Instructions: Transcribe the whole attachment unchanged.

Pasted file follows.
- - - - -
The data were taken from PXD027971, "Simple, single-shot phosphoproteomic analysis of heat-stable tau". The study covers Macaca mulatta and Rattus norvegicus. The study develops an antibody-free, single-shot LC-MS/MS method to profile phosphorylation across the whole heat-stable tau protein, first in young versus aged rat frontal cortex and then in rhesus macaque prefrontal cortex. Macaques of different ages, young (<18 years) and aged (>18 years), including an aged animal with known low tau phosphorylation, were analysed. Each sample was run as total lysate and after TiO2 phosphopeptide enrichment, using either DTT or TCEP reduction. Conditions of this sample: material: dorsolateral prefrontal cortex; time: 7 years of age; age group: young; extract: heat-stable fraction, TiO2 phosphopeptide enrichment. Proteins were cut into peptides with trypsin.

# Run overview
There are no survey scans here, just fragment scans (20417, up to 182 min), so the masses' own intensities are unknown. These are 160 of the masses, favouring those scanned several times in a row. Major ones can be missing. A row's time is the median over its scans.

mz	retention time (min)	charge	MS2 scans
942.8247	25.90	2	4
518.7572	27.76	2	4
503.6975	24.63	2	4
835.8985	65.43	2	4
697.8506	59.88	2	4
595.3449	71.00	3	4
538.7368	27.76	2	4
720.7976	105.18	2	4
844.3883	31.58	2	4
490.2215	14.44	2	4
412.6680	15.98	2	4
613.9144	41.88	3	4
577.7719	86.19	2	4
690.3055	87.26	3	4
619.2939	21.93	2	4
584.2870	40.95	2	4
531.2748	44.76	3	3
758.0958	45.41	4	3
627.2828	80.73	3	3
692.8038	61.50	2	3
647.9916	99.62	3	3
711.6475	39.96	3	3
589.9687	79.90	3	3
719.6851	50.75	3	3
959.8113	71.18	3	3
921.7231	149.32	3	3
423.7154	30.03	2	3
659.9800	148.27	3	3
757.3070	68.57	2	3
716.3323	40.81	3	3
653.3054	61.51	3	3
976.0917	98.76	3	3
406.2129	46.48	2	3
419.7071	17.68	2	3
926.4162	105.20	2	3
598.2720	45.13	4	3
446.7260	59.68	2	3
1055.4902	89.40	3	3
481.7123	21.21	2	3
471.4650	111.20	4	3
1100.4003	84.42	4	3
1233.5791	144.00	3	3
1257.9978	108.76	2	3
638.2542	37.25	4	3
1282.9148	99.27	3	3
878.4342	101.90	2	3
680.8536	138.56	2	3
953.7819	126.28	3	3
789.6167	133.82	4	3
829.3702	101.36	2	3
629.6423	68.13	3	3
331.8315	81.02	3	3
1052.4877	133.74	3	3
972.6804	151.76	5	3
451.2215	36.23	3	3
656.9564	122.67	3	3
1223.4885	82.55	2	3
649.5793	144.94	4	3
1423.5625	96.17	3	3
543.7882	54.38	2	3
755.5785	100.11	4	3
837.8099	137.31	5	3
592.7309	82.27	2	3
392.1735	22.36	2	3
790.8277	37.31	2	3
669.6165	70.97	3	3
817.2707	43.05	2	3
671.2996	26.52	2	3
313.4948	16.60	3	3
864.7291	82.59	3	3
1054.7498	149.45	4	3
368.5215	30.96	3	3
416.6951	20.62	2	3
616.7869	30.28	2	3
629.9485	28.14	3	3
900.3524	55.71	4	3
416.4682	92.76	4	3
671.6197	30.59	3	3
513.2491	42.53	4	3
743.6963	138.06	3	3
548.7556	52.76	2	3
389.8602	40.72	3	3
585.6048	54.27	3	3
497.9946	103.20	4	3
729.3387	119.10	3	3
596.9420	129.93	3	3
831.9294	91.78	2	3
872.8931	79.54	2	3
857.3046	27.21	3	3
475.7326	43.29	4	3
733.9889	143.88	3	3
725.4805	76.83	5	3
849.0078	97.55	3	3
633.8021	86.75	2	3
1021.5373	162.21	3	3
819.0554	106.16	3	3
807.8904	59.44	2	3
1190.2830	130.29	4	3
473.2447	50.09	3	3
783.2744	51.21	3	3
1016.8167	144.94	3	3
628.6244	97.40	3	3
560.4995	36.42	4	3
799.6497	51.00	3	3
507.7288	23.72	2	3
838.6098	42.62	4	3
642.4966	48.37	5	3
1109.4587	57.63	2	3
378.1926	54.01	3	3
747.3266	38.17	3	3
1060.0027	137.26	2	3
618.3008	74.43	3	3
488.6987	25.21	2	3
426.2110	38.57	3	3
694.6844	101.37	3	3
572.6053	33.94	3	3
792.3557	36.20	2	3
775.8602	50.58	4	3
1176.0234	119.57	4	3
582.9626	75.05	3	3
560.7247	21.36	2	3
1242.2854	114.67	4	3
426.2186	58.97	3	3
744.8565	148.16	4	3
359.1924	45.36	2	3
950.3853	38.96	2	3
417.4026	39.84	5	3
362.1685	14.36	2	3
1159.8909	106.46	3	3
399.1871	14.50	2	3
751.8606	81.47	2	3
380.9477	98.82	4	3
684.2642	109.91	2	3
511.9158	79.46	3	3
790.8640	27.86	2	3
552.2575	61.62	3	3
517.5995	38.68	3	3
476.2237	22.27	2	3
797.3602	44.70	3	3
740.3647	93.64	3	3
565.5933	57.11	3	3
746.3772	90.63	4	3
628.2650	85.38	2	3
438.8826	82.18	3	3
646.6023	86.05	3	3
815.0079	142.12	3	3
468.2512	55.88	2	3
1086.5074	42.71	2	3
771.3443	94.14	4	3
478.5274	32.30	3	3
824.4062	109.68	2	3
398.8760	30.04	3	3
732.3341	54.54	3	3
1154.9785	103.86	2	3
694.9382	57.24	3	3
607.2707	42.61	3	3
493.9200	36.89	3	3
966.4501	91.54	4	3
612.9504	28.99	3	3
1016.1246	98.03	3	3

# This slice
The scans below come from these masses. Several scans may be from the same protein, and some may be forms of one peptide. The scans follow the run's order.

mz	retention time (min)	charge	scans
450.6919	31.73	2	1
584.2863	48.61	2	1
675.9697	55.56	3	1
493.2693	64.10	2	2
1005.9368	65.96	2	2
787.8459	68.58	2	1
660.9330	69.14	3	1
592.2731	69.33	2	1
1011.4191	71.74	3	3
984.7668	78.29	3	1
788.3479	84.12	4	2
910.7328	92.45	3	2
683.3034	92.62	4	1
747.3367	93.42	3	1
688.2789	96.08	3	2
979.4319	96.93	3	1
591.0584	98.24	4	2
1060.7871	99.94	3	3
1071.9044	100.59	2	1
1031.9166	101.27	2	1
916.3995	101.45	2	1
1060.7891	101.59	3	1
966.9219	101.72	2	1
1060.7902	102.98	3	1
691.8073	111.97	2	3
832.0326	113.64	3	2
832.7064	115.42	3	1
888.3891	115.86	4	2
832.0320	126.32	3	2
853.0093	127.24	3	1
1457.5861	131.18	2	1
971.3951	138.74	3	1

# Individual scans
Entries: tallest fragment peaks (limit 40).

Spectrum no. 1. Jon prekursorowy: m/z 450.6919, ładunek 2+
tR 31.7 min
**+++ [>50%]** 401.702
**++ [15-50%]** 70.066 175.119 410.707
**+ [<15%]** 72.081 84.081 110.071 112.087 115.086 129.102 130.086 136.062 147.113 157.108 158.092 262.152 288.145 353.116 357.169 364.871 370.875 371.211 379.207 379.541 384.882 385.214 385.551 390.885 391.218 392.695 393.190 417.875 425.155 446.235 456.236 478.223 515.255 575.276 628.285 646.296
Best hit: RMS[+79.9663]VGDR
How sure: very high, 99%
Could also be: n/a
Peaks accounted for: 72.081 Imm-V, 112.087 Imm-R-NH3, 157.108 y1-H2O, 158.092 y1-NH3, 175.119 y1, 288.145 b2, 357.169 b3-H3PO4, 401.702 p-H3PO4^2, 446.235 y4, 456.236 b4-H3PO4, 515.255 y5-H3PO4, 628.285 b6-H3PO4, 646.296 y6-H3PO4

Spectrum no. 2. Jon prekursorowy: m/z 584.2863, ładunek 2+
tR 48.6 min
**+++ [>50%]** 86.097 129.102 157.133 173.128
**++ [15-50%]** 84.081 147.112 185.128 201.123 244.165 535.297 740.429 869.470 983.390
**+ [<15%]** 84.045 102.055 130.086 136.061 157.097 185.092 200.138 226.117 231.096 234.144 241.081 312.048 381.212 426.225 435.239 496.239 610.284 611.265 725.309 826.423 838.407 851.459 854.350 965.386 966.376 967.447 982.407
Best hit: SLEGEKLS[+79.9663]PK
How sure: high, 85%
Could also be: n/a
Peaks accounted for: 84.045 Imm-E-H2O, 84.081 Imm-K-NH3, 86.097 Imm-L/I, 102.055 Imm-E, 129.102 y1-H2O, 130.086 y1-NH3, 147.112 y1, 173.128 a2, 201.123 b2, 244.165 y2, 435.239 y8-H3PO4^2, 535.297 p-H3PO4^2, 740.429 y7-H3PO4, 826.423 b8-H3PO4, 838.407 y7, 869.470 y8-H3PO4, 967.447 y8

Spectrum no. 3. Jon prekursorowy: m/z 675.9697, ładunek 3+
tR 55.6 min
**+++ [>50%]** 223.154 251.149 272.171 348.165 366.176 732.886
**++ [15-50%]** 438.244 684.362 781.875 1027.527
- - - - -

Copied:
The data were taken from PXD027971, "Simple, single-shot phosphoproteomic analysis of heat-stable tau". The study covers Macaca mulatta and Rattus norvegicus. The study develops an antibody-free, single-shot LC-MS/MS method to profile phosphorylation across the whole heat-stable tau protein, first in young versus aged rat frontal cortex and then in rhesus macaque prefrontal cortex. Macaques of different ages, young (<18 years) and aged (>18 years), including an aged animal with known low tau phosphorylation, were analysed. Each sample was run as total lysate and after TiO2 phosphopeptide enrichment, using either DTT or TCEP reduction. Conditions of this sample: material: dorsolateral prefrontal cortex; time: 7 years of age; age group: young; extract: heat-stable fraction, TiO2 phosphopeptide enrichment. Proteins were cut into peptides with trypsin.

# Run overview
There are no survey scans here, just fragment scans (20417, up to 182 min), so the masses' own intensities are unknown. These are 160 of the masses, favouring those scanned several times in a row. Major ones can be missing. A row's time is the median over its scans.

mz	retention time (min)	charge	MS2 scans
942.8247	25.90	2	4
518.7572	27.76	2	4
503.6975	24.63	2	4
835.8985	65.43	2	4
697.8506	59.88	2	4
595.3449	71.00	3	4
538.7368	27.76	2	4
720.7976	105.18	2	4
844.3883	31.58	2	4
490.2215	14.44	2	4
412.6680	15.98	2	4
613.9144	41.88	3	4
577.7719	86.19	2	4
690.3055	87.26	3	4
619.2939	21.93	2	4
584.2870	40.95	2	4
531.2748	44.76	3	3
758.0958	45.41	4	3
627.2828	80.73	3	3
692.8038	61.50	2	3
647.9916	99.62	3	3
711.6475	39.96	3	3
589.9687	79.90	3	3
719.6851	50.75	3	3
959.8113	71.18	3	3
921.7231	149.32	3	3
423.7154	30.03	2	3
659.9800	148.27	3	3
757.3070	68.57	2	3
716.3323	40.81	3	3
653.3054	61.51	3	3
976.0917	98.76	3	3
406.2129	46.48	2	3
419.7071	17.68	2	3
926.4162	105.20	2	3
598.2720	45.13	4	3
446.7260	59.68	2	3
1055.4902	89.40	3	3
481.7123	21.21	2	3
471.4650	111.20	4	3
1100.4003	84.42	4	3
1233.5791	144.00	3	3
1257.9978	108.76	2	3
638.2542	37.25	4	3
1282.9148	99.27	3	3
878.4342	101.90	2	3
680.8536	138.56	2	3
953.7819	126.28	3	3
789.6167	133.82	4	3
829.3702	101.36	2	3
629.6423	68.13	3	3
331.8315	81.02	3	3
1052.4877	133.74	3	3
972.6804	151.76	5	3
451.2215	36.23	3	3
656.9564	122.67	3	3
1223.4885	82.55	2	3
649.5793	144.94	4	3
1423.5625	96.17	3	3
543.7882	54.38	2	3
755.5785	100.11	4	3
837.8099	137.31	5	3
592.7309	82.27	2	3
392.1735	22.36	2	3
790.8277	37.31	2	3
669.6165	70.97	3	3
817.2707	43.05	2	3
671.2996	26.52	2	3
313.4948	16.60	3	3
864.7291	82.59	3	3
1054.7498	149.45	4	3
368.5215	30.96	3	3
416.6951	20.62	2	3
616.7869	30.28	2	3
629.9485	28.14	3	3
900.3524	55.71	4	3
416.4682	92.76	4	3
671.6197	30.59	3	3
513.2491	42.53	4	3
743.6963	138.06	3	3
548.7556	52.76	2	3
389.8602	40.72	3	3
585.6048	54.27	3	3
497.9946	103.20	4	3
729.3387	119.10	3	3
596.9420	129.93	3	3
831.9294	91.78	2	3
872.8931	79.54	2	3
857.3046	27.21	3	3
475.7326	43.29	4	3
733.9889	143.88	3	3
725.4805	76.83	5	3
849.0078	97.55	3	3
633.8021	86.75	2	3
1021.5373	162.21	3	3
819.0554	106.16	3	3
807.8904	59.44	2	3
1190.2830	130.29	4	3
473.2447	50.09	3	3
783.2744	51.21	3	3
1016.8167	144.94	3	3
628.6244	97.40	3	3
560.4995	36.42	4	3
799.6497	51.00	3	3
507.7288	23.72	2	3
838.6098	42.62	4	3
642.4966	48.37	5	3
1109.4587	57.63	2	3
378.1926	54.01	3	3
747.3266	38.17	3	3
1060.0027	137.26	2	3
618.3008	74.43	3	3
488.6987	25.21	2	3
426.2110	38.57	3	3
694.6844	101.37	3	3
572.6053	33.94	3	3
792.3557	36.20	2	3
775.8602	50.58	4	3
1176.0234	119.57	4	3
582.9626	75.05	3	3
560.7247	21.36	2	3
1242.2854	114.67	4	3
426.2186	58.97	3	3
744.8565	148.16	4	3
359.1924	45.36	2	3
950.3853	38.96	2	3
417.4026	39.84	5	3
362.1685	14.36	2	3
1159.8909	106.46	3	3
399.1871	14.50	2	3
751.8606	81.47	2	3
380.9477	98.82	4	3
684.2642	109.91	2	3
511.9158	79.46	3	3
790.8640	27.86	2	3
552.2575	61.62	3	3
517.5995	38.68	3	3
476.2237	22.27	2	3
797.3602	44.70	3	3
740.3647	93.64	3	3
565.5933	57.11	3	3
746.3772	90.63	4	3
628.2650	85.38	2	3
438.8826	82.18	3	3
646.6023	86.05	3	3
815.0079	142.12	3	3
468.2512	55.88	2	3
1086.5074	42.71	2	3
771.3443	94.14	4	3
478.5274	32.30	3	3
824.4062	109.68	2	3
398.8760	30.04	3	3
732.3341	54.54	3	3
1154.9785	103.86	2	3
694.9382	57.24	3	3
607.2707	42.61	3	3
493.9200	36.89	3	3
966.4501	91.54	4	3
612.9504	28.99	3	3
1016.1246	98.03	3	3

# This slice
The scans below come from these masses. Several scans may be from the same protein, and some may be forms of one peptide. The scans follow the run's order.

mz	retention time (min)	charge	scans
450.6919	31.73	2	1
584.2863	48.61	2	1
675.9697	55.56	3	1
493.2693	64.10	2	2
1005.9368	65.96	2	2
787.8459	68.58	2	1
660.9330	69.14	3	1
592.2731	69.33	2	1
1011.4191	71.74	3	3
984.7668	78.29	3	1
788.3479	84.12	4	2
910.7328	92.45	3	2
683.3034	92.62	4	1
747.3367	93.42	3	1
688.2789	96.08	3	2
979.4319	96.93	3	1
591.0584	98.24	4	2
1060.7871	99.94	3	3
1071.9044	100.59	2	1
1031.9166	101.27	2	1
916.3995	101.45	2	1
1060.7891	101.59	3	1
966.9219	101.72	2	1
1060.7902	102.98	3	1
691.8073	111.97	2	3
832.0326	113.64	3	2
832.7064	115.42	3	1
888.3891	115.86	4	2
832.0320	126.32	3	2
853.0093	127.24	3	1
1457.5861	131.18	2	1
971.3951	138.74	3	1

# Individual scans
Entries: tallest fragment peaks (limit 40).

Spectrum no. 1. Jon prekursorowy: m/z 450.6919, ładunek 2+
tR 31.7 min
**+++ [>50%]** 401.702
**++ [15-50%]** 70.066 175.119 410.707
**+ [<15%]** 72.081 84.081 110.071 112.087 115.086 129.102 130.086 136.062 147.113 157.108 158.092 262.152 288.145 353.116 357.169 364.871 370.875 371.211 379.207 379.541 384.882 385.214 385.551 390.885 391.218 392.695 393.190 417.875 425.155 446.235 456.236 478.223 515.255 575.276 628.285 646.296
Best hit: RMS[+79.9663]VGDR
How sure: very high, 99%
Could also be: n/a
Peaks accounted for: 72.081 Imm-V, 112.087 Imm-R-NH3, 157.108 y1-H2O, 158.092 y1-NH3, 175.119 y1, 288.145 b2, 357.169 b3-H3PO4, 401.702 p-H3PO4^2, 446.235 y4, 456.236 b4-H3PO4, 515.255 y5-H3PO4, 628.285 b6-H3PO4, 646.296 y6-H3PO4

Spectrum no. 2. Jon prekursorowy: m/z 584.2863, ładunek 2+
tR 48.6 min
**+++ [>50%]** 86.097 129.102 157.133 173.128
**++ [15-50%]** 84.081 147.112 185.128 201.123 244.165 535.297 740.429 869.470 983.390
**+ [<15%]** 84.045 102.055 130.086 136.061 157.097 185.092 200.138 226.117 231.096 234.144 241.081 312.048 381.212 426.225 435.239 496.239 610.284 611.265 725.309 826.423 838.407 851.459 854.350 965.386 966.376 967.447 982.407
Best hit: SLEGEKLS[+79.9663]PK
How sure: high, 85%
Could also be: n/a
Peaks accounted for: 84.045 Imm-E-H2O, 84.081 Imm-K-NH3, 86.097 Imm-L/I, 102.055 Imm-E, 129.102 y1-H2O, 130.086 y1-NH3, 147.112 y1, 173.128 a2, 201.123 b2, 244.165 y2, 435.239 y8-H3PO4^2, 535.297 p-H3PO4^2, 740.429 y7-H3PO4, 826.423 b8-H3PO4, 838.407 y7, 869.470 y8-H3PO4, 967.447 y8

Spectrum no. 3. Jon prekursorowy: m/z 675.9697, ładunek 3+
tR 55.6 min
**+++ [>50%]** 223.154 251.149 272.171 348.165 366.176 732.886
**++ [15-50%]** 438.244 684.362 781.875 1027.527